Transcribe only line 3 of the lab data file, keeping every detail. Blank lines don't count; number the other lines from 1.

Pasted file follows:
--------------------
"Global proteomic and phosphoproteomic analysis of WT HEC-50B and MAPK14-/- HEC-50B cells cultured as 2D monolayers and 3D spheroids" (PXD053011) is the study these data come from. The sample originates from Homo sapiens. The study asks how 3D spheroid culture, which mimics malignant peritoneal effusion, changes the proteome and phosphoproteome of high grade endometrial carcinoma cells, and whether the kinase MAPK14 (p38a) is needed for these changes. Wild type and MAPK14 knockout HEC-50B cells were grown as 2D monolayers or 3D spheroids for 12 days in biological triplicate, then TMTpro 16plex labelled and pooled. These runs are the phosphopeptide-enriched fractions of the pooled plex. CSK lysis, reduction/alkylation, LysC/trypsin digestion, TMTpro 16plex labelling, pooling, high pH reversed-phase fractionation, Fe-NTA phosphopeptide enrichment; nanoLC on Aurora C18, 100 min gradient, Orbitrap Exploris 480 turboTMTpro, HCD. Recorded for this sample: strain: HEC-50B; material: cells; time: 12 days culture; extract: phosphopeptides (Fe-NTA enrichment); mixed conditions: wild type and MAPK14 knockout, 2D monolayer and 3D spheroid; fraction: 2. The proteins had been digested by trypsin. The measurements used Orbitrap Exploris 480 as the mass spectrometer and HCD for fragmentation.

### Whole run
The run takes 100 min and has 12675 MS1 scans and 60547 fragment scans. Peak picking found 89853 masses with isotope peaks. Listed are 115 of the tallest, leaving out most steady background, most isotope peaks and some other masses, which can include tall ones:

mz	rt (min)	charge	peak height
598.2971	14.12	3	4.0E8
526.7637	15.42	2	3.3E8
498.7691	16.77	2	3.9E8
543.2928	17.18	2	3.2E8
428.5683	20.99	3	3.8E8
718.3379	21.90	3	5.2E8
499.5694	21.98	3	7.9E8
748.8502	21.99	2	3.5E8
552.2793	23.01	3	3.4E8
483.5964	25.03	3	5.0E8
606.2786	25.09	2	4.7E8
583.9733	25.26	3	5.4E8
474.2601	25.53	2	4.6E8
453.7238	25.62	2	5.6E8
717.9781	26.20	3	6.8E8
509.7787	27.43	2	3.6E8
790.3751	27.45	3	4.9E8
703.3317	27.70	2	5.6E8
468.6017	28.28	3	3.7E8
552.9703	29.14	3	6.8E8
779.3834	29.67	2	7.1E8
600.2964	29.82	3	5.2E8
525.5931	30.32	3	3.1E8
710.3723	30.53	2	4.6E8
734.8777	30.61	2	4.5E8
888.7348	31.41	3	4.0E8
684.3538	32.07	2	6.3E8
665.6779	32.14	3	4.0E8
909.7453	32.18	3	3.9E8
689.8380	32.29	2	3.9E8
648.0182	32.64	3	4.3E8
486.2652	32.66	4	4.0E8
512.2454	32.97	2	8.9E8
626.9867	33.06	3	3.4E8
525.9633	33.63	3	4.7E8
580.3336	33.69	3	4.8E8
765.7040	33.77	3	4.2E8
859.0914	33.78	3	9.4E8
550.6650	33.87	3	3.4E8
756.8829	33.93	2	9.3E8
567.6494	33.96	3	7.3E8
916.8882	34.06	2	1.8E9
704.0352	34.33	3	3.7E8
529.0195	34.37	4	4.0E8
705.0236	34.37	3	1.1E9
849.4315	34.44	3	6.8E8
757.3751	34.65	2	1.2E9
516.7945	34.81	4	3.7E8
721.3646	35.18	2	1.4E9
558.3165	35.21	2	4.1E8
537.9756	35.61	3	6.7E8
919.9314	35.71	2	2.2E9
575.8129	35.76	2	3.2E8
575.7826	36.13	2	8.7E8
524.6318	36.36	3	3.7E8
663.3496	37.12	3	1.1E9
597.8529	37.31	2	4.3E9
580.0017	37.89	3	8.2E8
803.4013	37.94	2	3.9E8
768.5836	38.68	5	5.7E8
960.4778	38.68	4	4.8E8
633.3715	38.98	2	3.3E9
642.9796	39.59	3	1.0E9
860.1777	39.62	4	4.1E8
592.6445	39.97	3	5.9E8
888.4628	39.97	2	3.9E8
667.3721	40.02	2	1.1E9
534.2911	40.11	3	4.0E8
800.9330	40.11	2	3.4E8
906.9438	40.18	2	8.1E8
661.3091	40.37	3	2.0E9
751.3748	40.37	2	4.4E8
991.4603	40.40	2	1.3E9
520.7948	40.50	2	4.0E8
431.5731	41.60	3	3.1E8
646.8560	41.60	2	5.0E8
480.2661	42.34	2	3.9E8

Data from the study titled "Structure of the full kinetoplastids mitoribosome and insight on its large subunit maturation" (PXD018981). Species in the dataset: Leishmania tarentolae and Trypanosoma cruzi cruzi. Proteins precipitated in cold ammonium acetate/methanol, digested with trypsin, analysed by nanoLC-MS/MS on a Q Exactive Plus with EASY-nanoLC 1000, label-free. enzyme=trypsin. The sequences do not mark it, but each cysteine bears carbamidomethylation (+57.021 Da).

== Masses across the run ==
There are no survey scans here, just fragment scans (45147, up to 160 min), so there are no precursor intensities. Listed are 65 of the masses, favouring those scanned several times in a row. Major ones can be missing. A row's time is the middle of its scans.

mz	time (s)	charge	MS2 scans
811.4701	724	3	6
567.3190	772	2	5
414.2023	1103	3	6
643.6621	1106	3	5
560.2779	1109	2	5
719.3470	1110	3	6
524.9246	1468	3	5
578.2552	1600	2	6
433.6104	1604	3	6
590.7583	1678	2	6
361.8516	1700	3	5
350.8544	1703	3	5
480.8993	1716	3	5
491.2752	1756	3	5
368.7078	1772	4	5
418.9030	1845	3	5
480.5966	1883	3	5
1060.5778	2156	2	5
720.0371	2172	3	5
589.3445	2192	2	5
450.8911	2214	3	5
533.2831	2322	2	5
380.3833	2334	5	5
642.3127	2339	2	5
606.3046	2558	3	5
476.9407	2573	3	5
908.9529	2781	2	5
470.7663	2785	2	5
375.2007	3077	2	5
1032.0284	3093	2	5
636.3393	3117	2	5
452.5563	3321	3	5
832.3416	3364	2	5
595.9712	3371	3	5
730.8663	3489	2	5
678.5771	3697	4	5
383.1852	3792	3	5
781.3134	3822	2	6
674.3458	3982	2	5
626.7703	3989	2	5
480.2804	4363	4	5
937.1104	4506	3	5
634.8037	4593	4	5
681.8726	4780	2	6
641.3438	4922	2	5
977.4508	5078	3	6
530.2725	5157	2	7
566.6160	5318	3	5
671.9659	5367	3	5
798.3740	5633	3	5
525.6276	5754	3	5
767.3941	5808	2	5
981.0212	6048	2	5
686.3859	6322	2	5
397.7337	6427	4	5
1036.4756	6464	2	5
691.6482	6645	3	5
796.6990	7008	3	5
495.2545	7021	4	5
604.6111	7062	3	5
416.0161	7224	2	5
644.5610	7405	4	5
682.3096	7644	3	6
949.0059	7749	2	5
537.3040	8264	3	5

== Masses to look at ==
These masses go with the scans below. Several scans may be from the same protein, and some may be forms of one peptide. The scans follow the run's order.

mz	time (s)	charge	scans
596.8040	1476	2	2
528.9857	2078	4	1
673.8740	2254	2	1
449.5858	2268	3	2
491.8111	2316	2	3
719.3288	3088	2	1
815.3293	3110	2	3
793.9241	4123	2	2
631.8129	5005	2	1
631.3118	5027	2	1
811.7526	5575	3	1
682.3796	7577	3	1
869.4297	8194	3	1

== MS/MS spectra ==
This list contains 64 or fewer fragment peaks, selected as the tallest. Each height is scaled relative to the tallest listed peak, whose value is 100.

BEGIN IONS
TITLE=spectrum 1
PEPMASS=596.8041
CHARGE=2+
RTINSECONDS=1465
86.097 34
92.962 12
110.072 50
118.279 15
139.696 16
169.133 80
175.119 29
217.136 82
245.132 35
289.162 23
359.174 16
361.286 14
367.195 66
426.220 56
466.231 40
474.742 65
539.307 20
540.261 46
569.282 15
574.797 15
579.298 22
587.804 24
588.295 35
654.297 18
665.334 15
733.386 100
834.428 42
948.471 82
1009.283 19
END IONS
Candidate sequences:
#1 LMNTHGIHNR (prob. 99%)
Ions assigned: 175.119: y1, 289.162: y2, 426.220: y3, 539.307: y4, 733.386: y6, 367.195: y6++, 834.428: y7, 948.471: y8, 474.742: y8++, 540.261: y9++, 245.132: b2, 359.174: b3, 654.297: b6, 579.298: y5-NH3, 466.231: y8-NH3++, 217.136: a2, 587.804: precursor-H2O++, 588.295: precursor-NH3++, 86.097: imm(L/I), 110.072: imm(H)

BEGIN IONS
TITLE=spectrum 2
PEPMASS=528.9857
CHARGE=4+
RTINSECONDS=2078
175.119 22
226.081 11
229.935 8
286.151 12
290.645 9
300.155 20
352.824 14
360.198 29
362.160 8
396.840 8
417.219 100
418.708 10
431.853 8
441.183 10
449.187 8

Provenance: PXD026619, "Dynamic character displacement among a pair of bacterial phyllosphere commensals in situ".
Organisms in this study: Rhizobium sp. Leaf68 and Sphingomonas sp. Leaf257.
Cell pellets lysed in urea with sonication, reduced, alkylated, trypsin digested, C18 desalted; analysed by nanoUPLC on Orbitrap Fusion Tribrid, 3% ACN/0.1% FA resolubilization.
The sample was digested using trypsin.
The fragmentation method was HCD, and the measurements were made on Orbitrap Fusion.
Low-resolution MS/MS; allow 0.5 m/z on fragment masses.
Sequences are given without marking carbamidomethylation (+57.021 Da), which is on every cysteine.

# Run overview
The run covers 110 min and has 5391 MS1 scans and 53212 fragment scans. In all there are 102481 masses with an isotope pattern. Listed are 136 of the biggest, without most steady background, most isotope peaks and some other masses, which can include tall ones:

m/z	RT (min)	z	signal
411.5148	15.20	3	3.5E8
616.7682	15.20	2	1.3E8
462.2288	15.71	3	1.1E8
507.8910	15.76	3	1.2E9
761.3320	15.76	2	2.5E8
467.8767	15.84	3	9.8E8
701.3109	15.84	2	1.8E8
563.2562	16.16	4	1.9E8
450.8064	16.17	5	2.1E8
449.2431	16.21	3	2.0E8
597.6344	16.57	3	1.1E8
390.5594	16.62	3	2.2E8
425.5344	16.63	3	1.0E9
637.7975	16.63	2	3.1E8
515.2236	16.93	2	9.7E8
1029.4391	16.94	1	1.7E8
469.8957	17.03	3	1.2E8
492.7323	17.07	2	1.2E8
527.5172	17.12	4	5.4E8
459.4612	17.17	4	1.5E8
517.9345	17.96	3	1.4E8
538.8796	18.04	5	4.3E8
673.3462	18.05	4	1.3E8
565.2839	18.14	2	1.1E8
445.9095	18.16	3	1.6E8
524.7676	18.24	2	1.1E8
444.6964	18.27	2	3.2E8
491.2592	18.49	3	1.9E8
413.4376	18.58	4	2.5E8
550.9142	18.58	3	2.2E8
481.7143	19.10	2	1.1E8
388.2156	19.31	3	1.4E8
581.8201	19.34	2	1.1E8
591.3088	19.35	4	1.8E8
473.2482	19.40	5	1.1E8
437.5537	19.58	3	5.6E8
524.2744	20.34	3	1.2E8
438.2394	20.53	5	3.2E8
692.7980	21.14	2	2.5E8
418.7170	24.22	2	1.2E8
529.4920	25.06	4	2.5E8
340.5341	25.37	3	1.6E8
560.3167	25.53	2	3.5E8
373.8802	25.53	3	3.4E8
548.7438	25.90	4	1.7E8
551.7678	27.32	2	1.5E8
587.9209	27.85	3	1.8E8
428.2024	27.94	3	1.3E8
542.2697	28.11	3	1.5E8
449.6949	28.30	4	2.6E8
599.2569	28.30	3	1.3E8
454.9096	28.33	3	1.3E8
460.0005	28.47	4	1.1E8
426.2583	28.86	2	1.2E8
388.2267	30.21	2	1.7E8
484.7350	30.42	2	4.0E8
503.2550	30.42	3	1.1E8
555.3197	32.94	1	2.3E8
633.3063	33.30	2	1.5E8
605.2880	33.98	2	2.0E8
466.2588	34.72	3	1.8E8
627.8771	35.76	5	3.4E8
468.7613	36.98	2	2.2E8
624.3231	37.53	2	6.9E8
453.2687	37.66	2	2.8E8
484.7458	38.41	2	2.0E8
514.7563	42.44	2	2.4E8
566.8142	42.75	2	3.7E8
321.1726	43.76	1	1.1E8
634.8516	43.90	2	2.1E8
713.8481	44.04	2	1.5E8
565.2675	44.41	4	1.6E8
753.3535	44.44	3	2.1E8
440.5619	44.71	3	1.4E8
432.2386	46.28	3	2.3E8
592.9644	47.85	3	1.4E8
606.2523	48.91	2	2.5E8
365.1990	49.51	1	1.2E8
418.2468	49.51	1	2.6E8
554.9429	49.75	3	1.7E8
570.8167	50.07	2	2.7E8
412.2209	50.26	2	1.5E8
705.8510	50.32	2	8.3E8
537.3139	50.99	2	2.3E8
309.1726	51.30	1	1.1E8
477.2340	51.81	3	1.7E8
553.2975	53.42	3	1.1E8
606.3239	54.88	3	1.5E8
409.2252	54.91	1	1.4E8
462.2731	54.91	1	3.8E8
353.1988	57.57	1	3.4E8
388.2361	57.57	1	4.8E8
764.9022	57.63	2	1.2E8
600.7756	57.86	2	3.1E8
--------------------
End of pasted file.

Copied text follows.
The run takes 100 min and has 12675 MS1 scans and 60547 fragment scans. Peak picking found 89853 masses with isotope peaks. Listed are 115 of the tallest, leaving out most steady background, most isotope peaks and some other masses, which can include tall ones: